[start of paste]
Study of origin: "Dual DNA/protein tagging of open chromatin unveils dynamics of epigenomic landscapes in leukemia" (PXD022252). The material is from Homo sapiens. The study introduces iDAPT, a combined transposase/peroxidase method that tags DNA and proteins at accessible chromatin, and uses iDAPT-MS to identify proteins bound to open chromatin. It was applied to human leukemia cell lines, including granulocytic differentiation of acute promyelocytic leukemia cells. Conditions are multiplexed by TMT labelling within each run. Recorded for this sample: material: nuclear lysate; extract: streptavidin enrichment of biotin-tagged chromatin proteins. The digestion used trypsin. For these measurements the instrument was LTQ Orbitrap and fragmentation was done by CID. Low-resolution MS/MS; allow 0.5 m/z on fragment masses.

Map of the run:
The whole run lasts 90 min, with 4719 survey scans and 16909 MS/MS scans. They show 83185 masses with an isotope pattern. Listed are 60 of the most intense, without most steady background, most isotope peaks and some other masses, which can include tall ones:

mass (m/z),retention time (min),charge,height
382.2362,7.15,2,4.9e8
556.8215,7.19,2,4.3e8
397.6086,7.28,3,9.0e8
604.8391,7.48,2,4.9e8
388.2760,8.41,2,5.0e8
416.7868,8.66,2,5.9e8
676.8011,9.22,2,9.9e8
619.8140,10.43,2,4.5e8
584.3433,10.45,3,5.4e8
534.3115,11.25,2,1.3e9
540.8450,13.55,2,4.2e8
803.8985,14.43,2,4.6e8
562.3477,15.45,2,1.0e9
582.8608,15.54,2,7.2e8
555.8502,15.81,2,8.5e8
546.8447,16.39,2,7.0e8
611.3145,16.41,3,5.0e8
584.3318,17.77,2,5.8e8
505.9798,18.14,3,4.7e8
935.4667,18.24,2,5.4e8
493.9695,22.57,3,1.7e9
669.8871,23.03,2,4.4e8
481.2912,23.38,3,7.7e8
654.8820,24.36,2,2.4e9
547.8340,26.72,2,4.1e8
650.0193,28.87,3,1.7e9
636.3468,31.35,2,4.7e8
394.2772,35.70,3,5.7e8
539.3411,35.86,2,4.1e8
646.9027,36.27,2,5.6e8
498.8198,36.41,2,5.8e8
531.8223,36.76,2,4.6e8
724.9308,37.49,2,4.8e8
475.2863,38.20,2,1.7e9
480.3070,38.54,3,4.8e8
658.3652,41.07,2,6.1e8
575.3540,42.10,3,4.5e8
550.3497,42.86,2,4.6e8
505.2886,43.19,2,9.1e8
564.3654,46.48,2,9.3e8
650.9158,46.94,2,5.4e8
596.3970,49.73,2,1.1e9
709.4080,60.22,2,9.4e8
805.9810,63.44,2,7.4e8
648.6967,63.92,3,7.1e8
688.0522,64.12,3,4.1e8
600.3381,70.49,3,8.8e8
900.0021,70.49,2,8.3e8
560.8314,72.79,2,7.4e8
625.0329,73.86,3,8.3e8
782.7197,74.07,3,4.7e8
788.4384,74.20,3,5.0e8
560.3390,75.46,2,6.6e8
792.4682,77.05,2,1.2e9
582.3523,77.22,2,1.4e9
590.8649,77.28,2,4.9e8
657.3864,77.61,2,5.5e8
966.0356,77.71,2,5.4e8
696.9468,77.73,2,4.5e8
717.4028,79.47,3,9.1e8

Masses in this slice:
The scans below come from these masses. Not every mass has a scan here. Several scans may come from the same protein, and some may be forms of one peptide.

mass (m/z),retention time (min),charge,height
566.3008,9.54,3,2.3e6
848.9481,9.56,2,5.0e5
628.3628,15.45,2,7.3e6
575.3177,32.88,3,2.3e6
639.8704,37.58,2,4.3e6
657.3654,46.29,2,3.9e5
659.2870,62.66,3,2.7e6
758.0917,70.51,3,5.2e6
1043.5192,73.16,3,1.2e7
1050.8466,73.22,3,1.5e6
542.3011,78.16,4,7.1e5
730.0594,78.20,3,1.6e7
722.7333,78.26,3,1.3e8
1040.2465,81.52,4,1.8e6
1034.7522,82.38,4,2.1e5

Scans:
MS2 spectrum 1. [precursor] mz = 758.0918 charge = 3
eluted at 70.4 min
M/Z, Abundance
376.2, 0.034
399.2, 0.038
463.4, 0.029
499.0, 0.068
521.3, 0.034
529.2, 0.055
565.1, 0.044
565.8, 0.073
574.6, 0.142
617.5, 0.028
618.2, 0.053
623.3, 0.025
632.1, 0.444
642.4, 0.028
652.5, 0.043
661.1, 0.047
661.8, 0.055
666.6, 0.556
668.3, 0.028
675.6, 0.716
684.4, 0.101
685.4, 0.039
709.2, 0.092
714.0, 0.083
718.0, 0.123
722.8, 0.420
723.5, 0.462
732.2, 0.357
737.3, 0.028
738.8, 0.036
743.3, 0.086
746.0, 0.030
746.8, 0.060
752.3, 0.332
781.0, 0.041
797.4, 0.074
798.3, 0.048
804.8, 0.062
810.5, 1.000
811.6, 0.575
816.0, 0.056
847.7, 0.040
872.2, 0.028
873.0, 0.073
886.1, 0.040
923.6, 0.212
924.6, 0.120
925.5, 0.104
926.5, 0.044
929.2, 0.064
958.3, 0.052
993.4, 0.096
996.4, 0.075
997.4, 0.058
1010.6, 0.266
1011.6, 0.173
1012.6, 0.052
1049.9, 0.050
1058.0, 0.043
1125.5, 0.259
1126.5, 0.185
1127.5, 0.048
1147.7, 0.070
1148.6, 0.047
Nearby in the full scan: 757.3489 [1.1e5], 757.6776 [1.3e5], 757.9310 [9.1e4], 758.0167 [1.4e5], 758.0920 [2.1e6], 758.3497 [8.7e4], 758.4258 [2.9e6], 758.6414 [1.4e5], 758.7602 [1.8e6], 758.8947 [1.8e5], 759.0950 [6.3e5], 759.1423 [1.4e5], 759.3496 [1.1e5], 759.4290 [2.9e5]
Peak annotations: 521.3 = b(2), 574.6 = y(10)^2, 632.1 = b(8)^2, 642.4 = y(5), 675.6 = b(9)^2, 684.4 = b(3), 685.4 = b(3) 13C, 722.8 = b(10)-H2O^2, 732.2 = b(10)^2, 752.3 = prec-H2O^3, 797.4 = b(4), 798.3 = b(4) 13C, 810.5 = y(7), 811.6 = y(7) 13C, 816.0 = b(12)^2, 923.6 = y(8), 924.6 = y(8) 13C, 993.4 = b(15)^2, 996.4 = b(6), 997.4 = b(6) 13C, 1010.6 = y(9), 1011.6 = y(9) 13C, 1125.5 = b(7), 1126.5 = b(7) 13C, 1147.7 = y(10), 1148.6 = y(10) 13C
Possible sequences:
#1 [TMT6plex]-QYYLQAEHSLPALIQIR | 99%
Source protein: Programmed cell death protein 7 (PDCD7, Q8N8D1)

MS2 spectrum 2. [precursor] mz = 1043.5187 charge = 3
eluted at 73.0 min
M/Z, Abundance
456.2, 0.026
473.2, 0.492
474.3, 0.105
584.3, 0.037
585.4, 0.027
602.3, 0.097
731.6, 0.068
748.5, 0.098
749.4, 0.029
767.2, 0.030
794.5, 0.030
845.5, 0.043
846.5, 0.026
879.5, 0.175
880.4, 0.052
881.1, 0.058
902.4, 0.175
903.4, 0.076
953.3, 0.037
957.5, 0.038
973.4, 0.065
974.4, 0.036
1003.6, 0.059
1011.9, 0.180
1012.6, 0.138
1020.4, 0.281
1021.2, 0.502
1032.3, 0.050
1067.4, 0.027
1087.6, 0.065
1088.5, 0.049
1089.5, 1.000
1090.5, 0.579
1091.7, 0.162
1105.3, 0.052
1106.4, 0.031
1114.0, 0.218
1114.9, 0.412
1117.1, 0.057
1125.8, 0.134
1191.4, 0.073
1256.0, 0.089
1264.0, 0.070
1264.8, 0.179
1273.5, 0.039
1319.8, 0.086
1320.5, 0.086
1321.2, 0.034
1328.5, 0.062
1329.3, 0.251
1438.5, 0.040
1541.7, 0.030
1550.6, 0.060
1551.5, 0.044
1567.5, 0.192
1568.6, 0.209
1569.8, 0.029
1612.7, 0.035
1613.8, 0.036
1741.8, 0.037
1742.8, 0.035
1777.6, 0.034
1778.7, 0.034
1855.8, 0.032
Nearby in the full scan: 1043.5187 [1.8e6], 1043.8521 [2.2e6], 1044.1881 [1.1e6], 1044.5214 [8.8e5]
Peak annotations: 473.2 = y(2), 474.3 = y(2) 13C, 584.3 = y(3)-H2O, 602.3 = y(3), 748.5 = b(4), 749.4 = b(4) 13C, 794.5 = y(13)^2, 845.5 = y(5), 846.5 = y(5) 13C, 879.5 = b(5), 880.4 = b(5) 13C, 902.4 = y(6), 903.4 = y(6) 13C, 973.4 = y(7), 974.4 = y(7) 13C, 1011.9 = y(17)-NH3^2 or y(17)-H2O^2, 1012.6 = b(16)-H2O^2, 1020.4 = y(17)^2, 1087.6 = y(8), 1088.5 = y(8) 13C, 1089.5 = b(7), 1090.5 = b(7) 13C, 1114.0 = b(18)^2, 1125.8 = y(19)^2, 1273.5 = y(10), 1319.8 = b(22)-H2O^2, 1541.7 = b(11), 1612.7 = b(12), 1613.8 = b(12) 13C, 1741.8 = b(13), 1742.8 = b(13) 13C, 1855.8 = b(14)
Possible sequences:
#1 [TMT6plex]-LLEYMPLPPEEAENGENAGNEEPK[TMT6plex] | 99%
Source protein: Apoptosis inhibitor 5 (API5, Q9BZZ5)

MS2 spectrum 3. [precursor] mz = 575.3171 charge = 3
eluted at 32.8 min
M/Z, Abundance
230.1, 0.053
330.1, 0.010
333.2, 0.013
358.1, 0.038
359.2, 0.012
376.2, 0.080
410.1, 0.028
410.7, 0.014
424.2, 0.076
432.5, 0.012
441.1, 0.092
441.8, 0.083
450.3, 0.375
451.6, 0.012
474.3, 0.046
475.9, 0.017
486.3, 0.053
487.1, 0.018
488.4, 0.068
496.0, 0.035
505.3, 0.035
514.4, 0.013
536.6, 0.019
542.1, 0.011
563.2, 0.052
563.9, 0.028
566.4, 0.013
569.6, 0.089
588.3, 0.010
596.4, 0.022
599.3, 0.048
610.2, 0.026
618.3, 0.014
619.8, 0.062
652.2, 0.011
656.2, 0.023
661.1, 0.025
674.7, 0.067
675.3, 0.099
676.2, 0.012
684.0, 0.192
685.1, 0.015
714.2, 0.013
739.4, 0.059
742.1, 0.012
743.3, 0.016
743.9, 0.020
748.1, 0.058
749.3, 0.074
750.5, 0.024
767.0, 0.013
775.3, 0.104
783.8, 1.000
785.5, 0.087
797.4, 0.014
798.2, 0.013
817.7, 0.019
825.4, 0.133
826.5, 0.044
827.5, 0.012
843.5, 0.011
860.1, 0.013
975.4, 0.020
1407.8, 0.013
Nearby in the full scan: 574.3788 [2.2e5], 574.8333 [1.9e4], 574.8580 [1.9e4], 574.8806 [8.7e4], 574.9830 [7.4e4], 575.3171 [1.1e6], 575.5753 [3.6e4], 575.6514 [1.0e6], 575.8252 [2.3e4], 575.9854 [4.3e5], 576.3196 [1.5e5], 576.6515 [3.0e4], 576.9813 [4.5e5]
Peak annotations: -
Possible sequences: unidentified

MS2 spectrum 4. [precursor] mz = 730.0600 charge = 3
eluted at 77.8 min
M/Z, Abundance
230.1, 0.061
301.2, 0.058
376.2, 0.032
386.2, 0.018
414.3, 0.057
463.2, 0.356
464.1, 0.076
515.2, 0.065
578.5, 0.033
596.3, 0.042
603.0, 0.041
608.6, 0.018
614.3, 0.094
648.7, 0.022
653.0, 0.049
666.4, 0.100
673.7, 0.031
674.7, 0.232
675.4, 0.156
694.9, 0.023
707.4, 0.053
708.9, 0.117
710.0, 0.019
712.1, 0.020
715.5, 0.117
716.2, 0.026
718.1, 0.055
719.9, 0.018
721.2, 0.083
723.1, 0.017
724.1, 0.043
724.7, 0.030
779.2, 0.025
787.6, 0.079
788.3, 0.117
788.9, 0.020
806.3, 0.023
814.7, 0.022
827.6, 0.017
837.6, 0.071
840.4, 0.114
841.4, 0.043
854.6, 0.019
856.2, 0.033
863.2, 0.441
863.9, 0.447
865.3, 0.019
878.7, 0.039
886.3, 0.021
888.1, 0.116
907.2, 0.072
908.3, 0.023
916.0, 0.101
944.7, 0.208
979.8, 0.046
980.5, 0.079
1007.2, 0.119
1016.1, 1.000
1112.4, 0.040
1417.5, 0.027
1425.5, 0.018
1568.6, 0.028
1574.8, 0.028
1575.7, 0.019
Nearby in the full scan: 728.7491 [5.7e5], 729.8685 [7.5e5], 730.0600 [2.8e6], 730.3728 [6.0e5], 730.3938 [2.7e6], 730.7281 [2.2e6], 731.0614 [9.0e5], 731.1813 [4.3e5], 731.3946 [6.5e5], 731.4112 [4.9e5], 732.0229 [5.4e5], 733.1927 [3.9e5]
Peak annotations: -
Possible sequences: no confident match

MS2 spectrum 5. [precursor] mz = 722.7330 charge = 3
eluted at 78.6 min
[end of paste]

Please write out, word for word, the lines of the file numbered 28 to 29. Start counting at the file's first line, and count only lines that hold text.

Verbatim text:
654.8820,24.36,2,2.4e9
547.8340,26.72,2,4.1e8